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Two home ground beef patties, ketchup, mustard, bbq sauce, sharp cheddar cheese, onions, and Joe's homemade pickles, on a sesame seed bun

Mmmm Burger

I have recently undertaken a journey of cooking*.  What started out as complaining about the price of ground beef (ridiculous), has turned into an obsession over cooking the perfect burger.  This is one of my better results.  I’ll probably make a few more posts as time progresses about the equipment that I’m using, but suffice it to say that this was one delicious burger.  Special thanks to my buddy Joe for the delicious homemade pickles.

*Despite a few more posts, I promise not to turn this into a foodie blog.  If you like that sort of thing, check out A Hamburger Today, which I blame entirely for my obsession.

I pulled this Razr clone from next to the dumpster. It had a loose front wheel that required tightening one bolt to fix. After I got it working I took it out for a spin. Wow, am I bad at riding it. To avoid an inevitable and grisly crash I left it on the deck and ignored it for a few months.

After spending the winter in the snow the scooter had developed a nice layer of rust.
I decided to give it to a friend’s kid who didn’t have a scooter. When I looked at it I realized that there was way too much rust on it for any kid to want it. Time for some rust removal.
The firs step was to disassemble the scooter. I took pictures of each area so that I would be able to put it back together later, and so I could share the experience with you.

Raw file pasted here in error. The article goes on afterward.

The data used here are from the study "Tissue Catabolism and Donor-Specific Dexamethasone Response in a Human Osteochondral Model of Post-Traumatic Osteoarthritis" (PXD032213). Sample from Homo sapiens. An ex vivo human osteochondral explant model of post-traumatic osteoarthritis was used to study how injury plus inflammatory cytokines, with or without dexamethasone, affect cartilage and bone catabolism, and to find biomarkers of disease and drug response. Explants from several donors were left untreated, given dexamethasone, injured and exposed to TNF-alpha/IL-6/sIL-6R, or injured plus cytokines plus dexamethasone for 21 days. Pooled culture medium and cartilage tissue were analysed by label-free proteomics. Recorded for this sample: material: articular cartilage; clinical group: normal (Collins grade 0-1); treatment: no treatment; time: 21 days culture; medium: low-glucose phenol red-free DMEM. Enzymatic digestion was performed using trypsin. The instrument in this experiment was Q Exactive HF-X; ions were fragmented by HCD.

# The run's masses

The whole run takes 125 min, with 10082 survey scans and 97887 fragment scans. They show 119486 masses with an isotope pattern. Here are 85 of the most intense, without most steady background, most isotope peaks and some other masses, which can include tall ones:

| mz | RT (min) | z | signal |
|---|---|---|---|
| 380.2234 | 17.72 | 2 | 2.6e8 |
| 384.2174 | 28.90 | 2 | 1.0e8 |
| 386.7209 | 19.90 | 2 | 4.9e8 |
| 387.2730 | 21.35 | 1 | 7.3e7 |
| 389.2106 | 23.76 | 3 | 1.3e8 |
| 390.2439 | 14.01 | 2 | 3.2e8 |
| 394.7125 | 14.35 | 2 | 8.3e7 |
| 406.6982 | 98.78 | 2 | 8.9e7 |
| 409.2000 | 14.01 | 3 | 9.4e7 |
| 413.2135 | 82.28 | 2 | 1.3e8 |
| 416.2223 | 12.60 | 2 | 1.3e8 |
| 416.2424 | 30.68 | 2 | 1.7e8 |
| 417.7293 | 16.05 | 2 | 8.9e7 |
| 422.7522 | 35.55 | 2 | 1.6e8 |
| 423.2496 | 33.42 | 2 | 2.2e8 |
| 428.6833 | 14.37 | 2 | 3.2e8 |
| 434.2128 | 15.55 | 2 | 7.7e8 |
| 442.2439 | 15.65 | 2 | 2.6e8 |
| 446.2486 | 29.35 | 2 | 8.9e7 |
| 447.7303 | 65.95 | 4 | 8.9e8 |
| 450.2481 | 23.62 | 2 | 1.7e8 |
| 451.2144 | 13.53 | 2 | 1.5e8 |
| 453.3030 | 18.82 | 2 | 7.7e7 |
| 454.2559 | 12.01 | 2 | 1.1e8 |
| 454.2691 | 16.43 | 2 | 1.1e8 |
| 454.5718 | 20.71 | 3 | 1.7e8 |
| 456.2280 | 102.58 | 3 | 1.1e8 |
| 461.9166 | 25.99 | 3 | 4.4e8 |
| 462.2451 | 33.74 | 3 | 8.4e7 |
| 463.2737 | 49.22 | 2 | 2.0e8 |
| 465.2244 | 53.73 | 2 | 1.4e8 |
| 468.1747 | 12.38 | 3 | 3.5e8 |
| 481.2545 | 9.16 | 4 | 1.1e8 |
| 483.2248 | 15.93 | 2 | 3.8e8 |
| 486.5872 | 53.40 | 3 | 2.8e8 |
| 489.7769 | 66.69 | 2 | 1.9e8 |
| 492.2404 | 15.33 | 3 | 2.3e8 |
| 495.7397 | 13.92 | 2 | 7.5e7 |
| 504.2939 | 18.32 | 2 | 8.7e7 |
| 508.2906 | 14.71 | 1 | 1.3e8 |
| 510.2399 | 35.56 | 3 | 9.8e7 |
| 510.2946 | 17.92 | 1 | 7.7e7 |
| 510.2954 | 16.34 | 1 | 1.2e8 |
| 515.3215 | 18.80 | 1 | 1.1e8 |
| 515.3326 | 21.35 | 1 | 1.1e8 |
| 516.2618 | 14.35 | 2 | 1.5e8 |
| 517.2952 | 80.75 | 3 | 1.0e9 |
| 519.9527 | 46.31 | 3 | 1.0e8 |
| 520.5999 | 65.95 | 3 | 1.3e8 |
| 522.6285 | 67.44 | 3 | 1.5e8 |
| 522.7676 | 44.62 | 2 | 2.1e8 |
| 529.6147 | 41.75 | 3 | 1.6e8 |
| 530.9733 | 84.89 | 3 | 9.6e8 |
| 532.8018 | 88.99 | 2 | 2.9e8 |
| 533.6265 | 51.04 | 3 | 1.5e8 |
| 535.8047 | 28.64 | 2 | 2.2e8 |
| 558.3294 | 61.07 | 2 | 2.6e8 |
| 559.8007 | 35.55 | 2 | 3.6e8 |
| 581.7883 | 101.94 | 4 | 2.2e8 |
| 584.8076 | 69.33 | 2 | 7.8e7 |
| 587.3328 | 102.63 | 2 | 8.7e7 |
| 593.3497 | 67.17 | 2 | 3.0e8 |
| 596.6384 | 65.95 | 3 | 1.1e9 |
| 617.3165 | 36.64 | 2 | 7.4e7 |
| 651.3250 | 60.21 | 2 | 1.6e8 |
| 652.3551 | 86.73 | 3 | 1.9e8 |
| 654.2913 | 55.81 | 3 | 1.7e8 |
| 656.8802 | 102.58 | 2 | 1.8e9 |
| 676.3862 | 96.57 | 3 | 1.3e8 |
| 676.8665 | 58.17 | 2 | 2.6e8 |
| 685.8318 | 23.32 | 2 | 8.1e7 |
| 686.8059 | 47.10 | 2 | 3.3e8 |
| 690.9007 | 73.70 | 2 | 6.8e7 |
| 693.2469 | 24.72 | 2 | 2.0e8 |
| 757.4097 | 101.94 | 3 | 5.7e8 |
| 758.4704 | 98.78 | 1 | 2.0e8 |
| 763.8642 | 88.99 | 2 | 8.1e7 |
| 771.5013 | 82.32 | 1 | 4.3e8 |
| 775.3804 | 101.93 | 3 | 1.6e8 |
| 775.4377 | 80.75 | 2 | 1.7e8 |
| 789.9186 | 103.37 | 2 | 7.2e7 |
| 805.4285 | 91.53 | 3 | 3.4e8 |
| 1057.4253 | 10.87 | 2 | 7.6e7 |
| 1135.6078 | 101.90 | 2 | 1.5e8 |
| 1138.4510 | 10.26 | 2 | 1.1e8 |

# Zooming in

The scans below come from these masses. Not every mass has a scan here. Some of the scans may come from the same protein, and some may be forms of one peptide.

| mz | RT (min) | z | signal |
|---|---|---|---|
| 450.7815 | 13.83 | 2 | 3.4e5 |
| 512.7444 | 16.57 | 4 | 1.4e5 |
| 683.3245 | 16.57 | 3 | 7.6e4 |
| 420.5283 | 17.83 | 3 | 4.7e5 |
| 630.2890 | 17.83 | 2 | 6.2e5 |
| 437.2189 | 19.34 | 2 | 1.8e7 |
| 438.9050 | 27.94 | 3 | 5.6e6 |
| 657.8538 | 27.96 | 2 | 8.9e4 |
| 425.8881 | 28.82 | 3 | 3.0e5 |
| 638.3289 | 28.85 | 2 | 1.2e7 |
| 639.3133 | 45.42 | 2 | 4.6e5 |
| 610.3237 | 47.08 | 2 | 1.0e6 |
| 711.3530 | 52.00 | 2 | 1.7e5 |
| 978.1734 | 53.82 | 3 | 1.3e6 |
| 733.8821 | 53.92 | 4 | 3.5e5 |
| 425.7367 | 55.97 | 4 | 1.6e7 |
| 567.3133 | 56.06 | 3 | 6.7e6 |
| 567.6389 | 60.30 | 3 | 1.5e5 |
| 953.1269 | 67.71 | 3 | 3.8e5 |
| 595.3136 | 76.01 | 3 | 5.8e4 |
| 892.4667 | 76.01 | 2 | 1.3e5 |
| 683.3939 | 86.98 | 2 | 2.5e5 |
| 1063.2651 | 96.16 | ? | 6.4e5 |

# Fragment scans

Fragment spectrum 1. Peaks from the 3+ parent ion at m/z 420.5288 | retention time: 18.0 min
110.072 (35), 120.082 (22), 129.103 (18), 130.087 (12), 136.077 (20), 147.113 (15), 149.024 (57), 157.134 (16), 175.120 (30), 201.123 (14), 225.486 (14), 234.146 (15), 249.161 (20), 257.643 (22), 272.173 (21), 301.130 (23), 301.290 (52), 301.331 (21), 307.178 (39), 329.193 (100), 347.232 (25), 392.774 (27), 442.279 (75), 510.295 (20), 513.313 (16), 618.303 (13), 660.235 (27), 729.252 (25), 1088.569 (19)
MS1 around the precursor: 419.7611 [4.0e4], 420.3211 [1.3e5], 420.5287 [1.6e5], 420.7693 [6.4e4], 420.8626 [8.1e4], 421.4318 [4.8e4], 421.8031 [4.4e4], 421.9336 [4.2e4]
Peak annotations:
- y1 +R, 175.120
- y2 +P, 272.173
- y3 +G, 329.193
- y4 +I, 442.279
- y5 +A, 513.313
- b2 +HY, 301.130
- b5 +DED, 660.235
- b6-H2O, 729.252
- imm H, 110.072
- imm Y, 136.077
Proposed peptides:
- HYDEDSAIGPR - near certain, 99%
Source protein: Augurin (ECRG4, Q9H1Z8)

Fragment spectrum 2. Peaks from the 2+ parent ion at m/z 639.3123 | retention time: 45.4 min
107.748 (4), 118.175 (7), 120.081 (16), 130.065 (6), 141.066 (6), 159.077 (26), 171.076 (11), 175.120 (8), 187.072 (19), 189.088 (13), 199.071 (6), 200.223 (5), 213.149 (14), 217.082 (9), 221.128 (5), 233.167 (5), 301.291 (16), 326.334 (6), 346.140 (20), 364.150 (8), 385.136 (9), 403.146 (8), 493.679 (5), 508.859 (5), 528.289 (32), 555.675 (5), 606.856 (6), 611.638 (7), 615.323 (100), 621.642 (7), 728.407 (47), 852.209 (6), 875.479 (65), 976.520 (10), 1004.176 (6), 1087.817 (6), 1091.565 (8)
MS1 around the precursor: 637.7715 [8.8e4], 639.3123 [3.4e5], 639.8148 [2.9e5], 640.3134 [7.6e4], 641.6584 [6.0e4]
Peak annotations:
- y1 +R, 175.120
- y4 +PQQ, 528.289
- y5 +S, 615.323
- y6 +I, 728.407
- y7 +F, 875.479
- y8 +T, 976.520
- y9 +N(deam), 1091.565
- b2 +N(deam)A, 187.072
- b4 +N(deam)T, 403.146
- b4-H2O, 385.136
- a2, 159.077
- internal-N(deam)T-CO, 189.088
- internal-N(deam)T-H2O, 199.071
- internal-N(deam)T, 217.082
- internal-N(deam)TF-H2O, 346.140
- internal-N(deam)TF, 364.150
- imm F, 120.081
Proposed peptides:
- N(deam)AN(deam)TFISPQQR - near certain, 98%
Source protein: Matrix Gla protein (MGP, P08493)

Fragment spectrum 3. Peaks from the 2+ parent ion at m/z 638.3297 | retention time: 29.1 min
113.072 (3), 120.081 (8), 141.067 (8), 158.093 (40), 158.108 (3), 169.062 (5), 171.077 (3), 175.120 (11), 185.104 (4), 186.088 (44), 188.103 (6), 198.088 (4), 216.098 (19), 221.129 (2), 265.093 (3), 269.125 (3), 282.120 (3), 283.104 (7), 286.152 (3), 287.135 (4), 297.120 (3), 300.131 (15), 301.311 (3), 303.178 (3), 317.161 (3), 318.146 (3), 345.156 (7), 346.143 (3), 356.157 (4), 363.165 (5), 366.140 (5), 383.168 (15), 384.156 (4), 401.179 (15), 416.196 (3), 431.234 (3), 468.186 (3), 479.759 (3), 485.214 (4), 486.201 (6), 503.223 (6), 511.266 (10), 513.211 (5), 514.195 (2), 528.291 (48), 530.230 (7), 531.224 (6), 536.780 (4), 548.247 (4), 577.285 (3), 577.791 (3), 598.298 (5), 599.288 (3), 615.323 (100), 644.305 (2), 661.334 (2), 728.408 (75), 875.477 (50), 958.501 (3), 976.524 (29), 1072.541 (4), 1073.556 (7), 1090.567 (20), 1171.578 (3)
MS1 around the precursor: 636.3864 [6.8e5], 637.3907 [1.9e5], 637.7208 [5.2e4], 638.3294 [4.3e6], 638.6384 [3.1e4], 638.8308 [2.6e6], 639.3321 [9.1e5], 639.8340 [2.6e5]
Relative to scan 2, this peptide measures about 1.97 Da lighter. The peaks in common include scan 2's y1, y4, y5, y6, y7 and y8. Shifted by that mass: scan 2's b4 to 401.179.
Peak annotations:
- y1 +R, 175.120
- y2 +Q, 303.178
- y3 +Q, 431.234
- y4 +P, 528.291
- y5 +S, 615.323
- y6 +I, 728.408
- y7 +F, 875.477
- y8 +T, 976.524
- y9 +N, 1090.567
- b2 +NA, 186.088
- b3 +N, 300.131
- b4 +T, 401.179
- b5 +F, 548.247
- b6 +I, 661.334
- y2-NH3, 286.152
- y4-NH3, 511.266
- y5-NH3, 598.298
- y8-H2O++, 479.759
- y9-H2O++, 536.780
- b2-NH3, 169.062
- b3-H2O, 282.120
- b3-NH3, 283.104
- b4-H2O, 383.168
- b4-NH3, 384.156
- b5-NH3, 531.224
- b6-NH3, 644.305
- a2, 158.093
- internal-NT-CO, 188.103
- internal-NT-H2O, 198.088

As you can see the rust even made it inside of the handles. I found it interesting that the caps were held on with a simple knot. That was good for me, it was easy to reassemble.
These ball bearings were the worst part of the project. There was one on top and one at the bottom of the fork. Both had loose bearings. I lost one through my deck, fortunately it didn’t seem to effect the performance. I had to look back at this picture twice to get it back in right. Here are all the parts disassembled and ready to be cleaned. Apart from removing rust I wanted to take off all of the cheesy stickers. They were beat up and proof that it was a generic scooter, not good things when you are a kid.
Here are all of the small parts soaking in a bath of acetone. This did a fairly good job of cleaning off all of the dirt and grease. I used an old toothbrush to give each piece a good scrubbing.

To be continued in another exciting episode…

Dun, dun duuuuuuun.

KeychainWhen I was doing my CFL Teardown I mentioned that I thought the PCB would make a cool keychain. It does. I have had it on my keys for a little while now and it works quite well at helping me find my keys without getting in the way. I like the side with the components silkscreened on, most people like the green side with the traces.
keychainTo make it work as a keychain I had to widen out one of the holes to fit the key ring through. There are a ton of ways to do this, but I happened to have my Yankee Drill sitting on my counter as I was working, so I used that. Next I wanted to take off the excess solder so all the holes would be visible. I was feeling lazy so instead of using a solder sucker I just used solder wick. Once I was happy with the amount of solder I had left I put the keychain in my toaster oven to round off any sharp bits of solder that were left over. This made the board a bit discolored, but it also kept me from cutting myself when pulling my keys from my pocket.

After a few weeks using it the only problem I see is that I am slowly wearing the hole larger. I figure that in a few months I will wear completely through. I could cover the whole thing in a clear epoxy and it would probably last much longer. Probably I will just take apart another broken CFL and use the PCB again.